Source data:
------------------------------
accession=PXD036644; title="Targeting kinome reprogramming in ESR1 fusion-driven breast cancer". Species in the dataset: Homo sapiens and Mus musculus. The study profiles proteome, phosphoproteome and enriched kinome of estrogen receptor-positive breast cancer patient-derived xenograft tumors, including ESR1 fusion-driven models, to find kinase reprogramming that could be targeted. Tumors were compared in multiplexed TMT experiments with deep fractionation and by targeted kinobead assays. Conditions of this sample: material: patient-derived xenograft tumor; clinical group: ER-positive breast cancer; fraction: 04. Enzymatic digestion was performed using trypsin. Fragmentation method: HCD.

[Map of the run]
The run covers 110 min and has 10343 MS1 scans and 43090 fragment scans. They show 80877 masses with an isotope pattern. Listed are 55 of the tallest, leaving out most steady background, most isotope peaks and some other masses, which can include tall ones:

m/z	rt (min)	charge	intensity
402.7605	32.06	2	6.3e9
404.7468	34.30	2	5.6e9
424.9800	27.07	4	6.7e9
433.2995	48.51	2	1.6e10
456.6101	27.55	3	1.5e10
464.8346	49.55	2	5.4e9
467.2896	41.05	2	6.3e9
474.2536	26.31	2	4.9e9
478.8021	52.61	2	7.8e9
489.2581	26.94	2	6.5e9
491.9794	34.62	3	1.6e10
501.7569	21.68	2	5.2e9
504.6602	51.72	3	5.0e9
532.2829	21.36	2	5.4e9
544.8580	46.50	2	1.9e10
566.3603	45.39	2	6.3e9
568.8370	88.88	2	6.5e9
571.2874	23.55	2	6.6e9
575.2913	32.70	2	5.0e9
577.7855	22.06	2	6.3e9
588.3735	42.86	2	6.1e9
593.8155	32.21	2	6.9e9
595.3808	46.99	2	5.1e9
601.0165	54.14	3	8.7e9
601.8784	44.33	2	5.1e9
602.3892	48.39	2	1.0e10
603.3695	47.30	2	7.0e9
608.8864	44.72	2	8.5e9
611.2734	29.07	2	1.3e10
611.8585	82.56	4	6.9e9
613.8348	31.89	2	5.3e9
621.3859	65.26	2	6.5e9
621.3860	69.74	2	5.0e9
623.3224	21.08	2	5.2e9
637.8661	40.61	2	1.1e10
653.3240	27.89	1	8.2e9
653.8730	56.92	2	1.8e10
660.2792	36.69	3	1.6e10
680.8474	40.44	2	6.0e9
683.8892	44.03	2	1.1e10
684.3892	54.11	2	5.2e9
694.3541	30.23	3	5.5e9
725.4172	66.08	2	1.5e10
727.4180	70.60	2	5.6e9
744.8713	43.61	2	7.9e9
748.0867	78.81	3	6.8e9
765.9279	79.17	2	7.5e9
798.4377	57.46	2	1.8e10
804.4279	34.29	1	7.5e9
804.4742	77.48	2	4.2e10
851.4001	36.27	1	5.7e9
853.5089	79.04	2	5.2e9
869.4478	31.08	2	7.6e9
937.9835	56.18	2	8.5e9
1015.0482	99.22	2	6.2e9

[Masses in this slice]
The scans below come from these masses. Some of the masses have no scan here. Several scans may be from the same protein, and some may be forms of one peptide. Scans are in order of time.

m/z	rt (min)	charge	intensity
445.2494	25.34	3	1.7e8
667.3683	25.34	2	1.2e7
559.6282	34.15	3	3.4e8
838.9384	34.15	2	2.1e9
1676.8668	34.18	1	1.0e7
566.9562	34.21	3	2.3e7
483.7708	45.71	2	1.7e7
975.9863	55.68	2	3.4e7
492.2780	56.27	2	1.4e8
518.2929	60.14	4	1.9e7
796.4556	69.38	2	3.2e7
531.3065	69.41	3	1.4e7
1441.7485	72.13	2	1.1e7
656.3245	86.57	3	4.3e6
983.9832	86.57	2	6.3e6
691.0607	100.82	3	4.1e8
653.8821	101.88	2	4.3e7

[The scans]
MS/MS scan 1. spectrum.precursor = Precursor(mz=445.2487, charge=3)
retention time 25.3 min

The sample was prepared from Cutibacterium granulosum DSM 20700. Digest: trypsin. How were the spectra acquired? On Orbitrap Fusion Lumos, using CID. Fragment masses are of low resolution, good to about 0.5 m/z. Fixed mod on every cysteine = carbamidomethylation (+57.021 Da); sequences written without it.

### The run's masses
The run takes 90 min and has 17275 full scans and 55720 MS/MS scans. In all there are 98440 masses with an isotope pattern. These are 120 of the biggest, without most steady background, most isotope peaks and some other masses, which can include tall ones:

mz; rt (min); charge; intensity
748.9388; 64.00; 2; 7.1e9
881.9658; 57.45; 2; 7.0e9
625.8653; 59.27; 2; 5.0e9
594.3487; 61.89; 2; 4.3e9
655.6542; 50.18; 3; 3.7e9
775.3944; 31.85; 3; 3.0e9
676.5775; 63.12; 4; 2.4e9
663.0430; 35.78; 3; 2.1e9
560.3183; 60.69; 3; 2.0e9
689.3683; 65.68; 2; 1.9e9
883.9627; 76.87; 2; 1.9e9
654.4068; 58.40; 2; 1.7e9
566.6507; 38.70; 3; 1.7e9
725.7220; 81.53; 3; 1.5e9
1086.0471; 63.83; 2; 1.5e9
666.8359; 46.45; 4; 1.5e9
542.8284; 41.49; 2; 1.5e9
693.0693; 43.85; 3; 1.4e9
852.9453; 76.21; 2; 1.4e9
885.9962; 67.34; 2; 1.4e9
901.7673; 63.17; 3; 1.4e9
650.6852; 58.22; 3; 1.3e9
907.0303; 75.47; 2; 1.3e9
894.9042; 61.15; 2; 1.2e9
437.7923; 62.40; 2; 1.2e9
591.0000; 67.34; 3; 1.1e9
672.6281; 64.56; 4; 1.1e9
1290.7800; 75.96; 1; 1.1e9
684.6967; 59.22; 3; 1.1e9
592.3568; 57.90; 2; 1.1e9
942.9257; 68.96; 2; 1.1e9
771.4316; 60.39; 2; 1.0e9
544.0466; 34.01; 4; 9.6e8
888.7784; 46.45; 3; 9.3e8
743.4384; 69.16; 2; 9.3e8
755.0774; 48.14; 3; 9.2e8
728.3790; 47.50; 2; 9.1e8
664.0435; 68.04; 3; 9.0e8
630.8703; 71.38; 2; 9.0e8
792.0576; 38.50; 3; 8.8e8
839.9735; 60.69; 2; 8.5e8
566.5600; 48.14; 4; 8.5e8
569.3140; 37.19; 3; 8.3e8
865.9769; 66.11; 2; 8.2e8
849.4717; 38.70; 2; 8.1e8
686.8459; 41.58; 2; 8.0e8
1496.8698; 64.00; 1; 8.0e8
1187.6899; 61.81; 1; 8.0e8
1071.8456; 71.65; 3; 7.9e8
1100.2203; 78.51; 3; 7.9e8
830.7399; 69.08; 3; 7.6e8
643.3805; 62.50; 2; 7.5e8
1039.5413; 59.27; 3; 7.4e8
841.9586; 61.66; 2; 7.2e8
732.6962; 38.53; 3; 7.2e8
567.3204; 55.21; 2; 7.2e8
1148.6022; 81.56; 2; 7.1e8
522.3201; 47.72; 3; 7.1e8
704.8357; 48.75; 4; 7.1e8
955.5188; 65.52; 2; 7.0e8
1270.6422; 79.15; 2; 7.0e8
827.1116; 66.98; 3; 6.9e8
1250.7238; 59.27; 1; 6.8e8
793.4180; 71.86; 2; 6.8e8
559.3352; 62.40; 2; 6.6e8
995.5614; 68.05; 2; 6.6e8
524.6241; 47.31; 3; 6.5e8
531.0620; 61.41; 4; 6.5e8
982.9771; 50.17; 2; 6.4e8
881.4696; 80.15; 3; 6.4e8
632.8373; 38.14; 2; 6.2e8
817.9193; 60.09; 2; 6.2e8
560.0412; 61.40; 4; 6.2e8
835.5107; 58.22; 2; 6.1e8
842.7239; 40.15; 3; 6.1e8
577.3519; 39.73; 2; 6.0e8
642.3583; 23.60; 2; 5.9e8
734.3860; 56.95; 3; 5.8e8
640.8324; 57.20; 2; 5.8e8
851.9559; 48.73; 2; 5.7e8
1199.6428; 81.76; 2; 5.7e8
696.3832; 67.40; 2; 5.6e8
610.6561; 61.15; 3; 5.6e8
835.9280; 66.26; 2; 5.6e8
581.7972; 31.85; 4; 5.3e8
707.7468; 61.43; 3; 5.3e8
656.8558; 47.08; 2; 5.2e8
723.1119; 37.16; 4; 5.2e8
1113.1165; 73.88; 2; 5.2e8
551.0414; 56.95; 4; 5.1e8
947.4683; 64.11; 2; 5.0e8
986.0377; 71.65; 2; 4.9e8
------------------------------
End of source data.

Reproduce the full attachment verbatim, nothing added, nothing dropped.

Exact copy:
accession=PXD036644; title="Targeting kinome reprogramming in ESR1 fusion-driven breast cancer". Species in the dataset: Homo sapiens and Mus musculus. The study profiles proteome, phosphoproteome and enriched kinome of estrogen receptor-positive breast cancer patient-derived xenograft tumors, including ESR1 fusion-driven models, to find kinase reprogramming that could be targeted. Tumors were compared in multiplexed TMT experiments with deep fractionation and by targeted kinobead assays. Conditions of this sample: material: patient-derived xenograft tumor; clinical group: ER-positive breast cancer; fraction: 04. Enzymatic digestion was performed using trypsin. Fragmentation method: HCD.

[Map of the run]
The run covers 110 min and has 10343 MS1 scans and 43090 fragment scans. They show 80877 masses with an isotope pattern. Listed are 55 of the tallest, leaving out most steady background, most isotope peaks and some other masses, which can include tall ones:

m/z	rt (min)	charge	intensity
402.7605	32.06	2	6.3e9
404.7468	34.30	2	5.6e9
424.9800	27.07	4	6.7e9
433.2995	48.51	2	1.6e10
456.6101	27.55	3	1.5e10
464.8346	49.55	2	5.4e9
467.2896	41.05	2	6.3e9
474.2536	26.31	2	4.9e9
478.8021	52.61	2	7.8e9
489.2581	26.94	2	6.5e9
491.9794	34.62	3	1.6e10
501.7569	21.68	2	5.2e9
504.6602	51.72	3	5.0e9
532.2829	21.36	2	5.4e9
544.8580	46.50	2	1.9e10
566.3603	45.39	2	6.3e9
568.8370	88.88	2	6.5e9
571.2874	23.55	2	6.6e9
575.2913	32.70	2	5.0e9
577.7855	22.06	2	6.3e9
588.3735	42.86	2	6.1e9
593.8155	32.21	2	6.9e9
595.3808	46.99	2	5.1e9
601.0165	54.14	3	8.7e9
601.8784	44.33	2	5.1e9
602.3892	48.39	2	1.0e10
603.3695	47.30	2	7.0e9
608.8864	44.72	2	8.5e9
611.2734	29.07	2	1.3e10
611.8585	82.56	4	6.9e9
613.8348	31.89	2	5.3e9
621.3859	65.26	2	6.5e9
621.3860	69.74	2	5.0e9
623.3224	21.08	2	5.2e9
637.8661	40.61	2	1.1e10
653.3240	27.89	1	8.2e9
653.8730	56.92	2	1.8e10
660.2792	36.69	3	1.6e10
680.8474	40.44	2	6.0e9
683.8892	44.03	2	1.1e10
684.3892	54.11	2	5.2e9
694.3541	30.23	3	5.5e9
725.4172	66.08	2	1.5e10
727.4180	70.60	2	5.6e9
744.8713	43.61	2	7.9e9
748.0867	78.81	3	6.8e9
765.9279	79.17	2	7.5e9
798.4377	57.46	2	1.8e10
804.4279	34.29	1	7.5e9
804.4742	77.48	2	4.2e10
851.4001	36.27	1	5.7e9
853.5089	79.04	2	5.2e9
869.4478	31.08	2	7.6e9
937.9835	56.18	2	8.5e9
1015.0482	99.22	2	6.2e9

[Masses in this slice]
The scans below come from these masses. Some of the masses have no scan here. Several scans may be from the same protein, and some may be forms of one peptide. Scans are in order of time.

m/z	rt (min)	charge	intensity
445.2494	25.34	3	1.7e8
667.3683	25.34	2	1.2e7
559.6282	34.15	3	3.4e8
838.9384	34.15	2	2.1e9
1676.8668	34.18	1	1.0e7
566.9562	34.21	3	2.3e7
483.7708	45.71	2	1.7e7
975.9863	55.68	2	3.4e7
492.2780	56.27	2	1.4e8
518.2929	60.14	4	1.9e7
796.4556	69.38	2	3.2e7
531.3065	69.41	3	1.4e7
1441.7485	72.13	2	1.1e7
656.3245	86.57	3	4.3e6
983.9832	86.57	2	6.3e6
691.0607	100.82	3	4.1e8
653.8821	101.88	2	4.3e7

[The scans]
MS/MS scan 1. spectrum.precursor = Precursor(mz=445.2487, charge=3)
retention time 25.3 min

The sample was prepared from Cutibacterium granulosum DSM 20700. Digest: trypsin. How were the spectra acquired? On Orbitrap Fusion Lumos, using CID. Fragment masses are of low resolution, good to about 0.5 m/z. Fixed mod on every cysteine = carbamidomethylation (+57.021 Da); sequences written without it.

### The run's masses
The run takes 90 min and has 17275 full scans and 55720 MS/MS scans. In all there are 98440 masses with an isotope pattern. These are 120 of the biggest, without most steady background, most isotope peaks and some other masses, which can include tall ones:

mz; rt (min); charge; intensity
748.9388; 64.00; 2; 7.1e9
881.9658; 57.45; 2; 7.0e9
625.8653; 59.27; 2; 5.0e9
594.3487; 61.89; 2; 4.3e9
655.6542; 50.18; 3; 3.7e9
775.3944; 31.85; 3; 3.0e9
676.5775; 63.12; 4; 2.4e9
663.0430; 35.78; 3; 2.1e9
560.3183; 60.69; 3; 2.0e9
689.3683; 65.68; 2; 1.9e9
883.9627; 76.87; 2; 1.9e9
654.4068; 58.40; 2; 1.7e9
566.6507; 38.70; 3; 1.7e9
725.7220; 81.53; 3; 1.5e9
1086.0471; 63.83; 2; 1.5e9
666.8359; 46.45; 4; 1.5e9
542.8284; 41.49; 2; 1.5e9
693.0693; 43.85; 3; 1.4e9
852.9453; 76.21; 2; 1.4e9
885.9962; 67.34; 2; 1.4e9
901.7673; 63.17; 3; 1.4e9
650.6852; 58.22; 3; 1.3e9
907.0303; 75.47; 2; 1.3e9
894.9042; 61.15; 2; 1.2e9
437.7923; 62.40; 2; 1.2e9
591.0000; 67.34; 3; 1.1e9
672.6281; 64.56; 4; 1.1e9
1290.7800; 75.96; 1; 1.1e9
684.6967; 59.22; 3; 1.1e9
592.3568; 57.90; 2; 1.1e9
942.9257; 68.96; 2; 1.1e9
771.4316; 60.39; 2; 1.0e9
544.0466; 34.01; 4; 9.6e8
888.7784; 46.45; 3; 9.3e8
743.4384; 69.16; 2; 9.3e8
755.0774; 48.14; 3; 9.2e8
728.3790; 47.50; 2; 9.1e8
664.0435; 68.04; 3; 9.0e8
630.8703; 71.38; 2; 9.0e8
792.0576; 38.50; 3; 8.8e8
839.9735; 60.69; 2; 8.5e8
566.5600; 48.14; 4; 8.5e8
569.3140; 37.19; 3; 8.3e8
865.9769; 66.11; 2; 8.2e8
849.4717; 38.70; 2; 8.1e8
686.8459; 41.58; 2; 8.0e8
1496.8698; 64.00; 1; 8.0e8
1187.6899; 61.81; 1; 8.0e8
1071.8456; 71.65; 3; 7.9e8
1100.2203; 78.51; 3; 7.9e8
830.7399; 69.08; 3; 7.6e8
643.3805; 62.50; 2; 7.5e8
1039.5413; 59.27; 3; 7.4e8
841.9586; 61.66; 2; 7.2e8
732.6962; 38.53; 3; 7.2e8
567.3204; 55.21; 2; 7.2e8
1148.6022; 81.56; 2; 7.1e8
522.3201; 47.72; 3; 7.1e8
704.8357; 48.75; 4; 7.1e8
955.5188; 65.52; 2; 7.0e8
1270.6422; 79.15; 2; 7.0e8
827.1116; 66.98; 3; 6.9e8
1250.7238; 59.27; 1; 6.8e8
793.4180; 71.86; 2; 6.8e8
559.3352; 62.40; 2; 6.6e8
995.5614; 68.05; 2; 6.6e8
524.6241; 47.31; 3; 6.5e8
531.0620; 61.41; 4; 6.5e8
982.9771; 50.17; 2; 6.4e8
881.4696; 80.15; 3; 6.4e8
632.8373; 38.14; 2; 6.2e8
817.9193; 60.09; 2; 6.2e8
560.0412; 61.40; 4; 6.2e8
835.5107; 58.22; 2; 6.1e8
842.7239; 40.15; 3; 6.1e8
577.3519; 39.73; 2; 6.0e8
642.3583; 23.60; 2; 5.9e8
734.3860; 56.95; 3; 5.8e8
640.8324; 57.20; 2; 5.8e8
851.9559; 48.73; 2; 5.7e8
1199.6428; 81.76; 2; 5.7e8
696.3832; 67.40; 2; 5.6e8
610.6561; 61.15; 3; 5.6e8
835.9280; 66.26; 2; 5.6e8
581.7972; 31.85; 4; 5.3e8
707.7468; 61.43; 3; 5.3e8
656.8558; 47.08; 2; 5.2e8
723.1119; 37.16; 4; 5.2e8
1113.1165; 73.88; 2; 5.2e8
551.0414; 56.95; 4; 5.1e8
947.4683; 64.11; 2; 5.0e8
986.0377; 71.65; 2; 4.9e8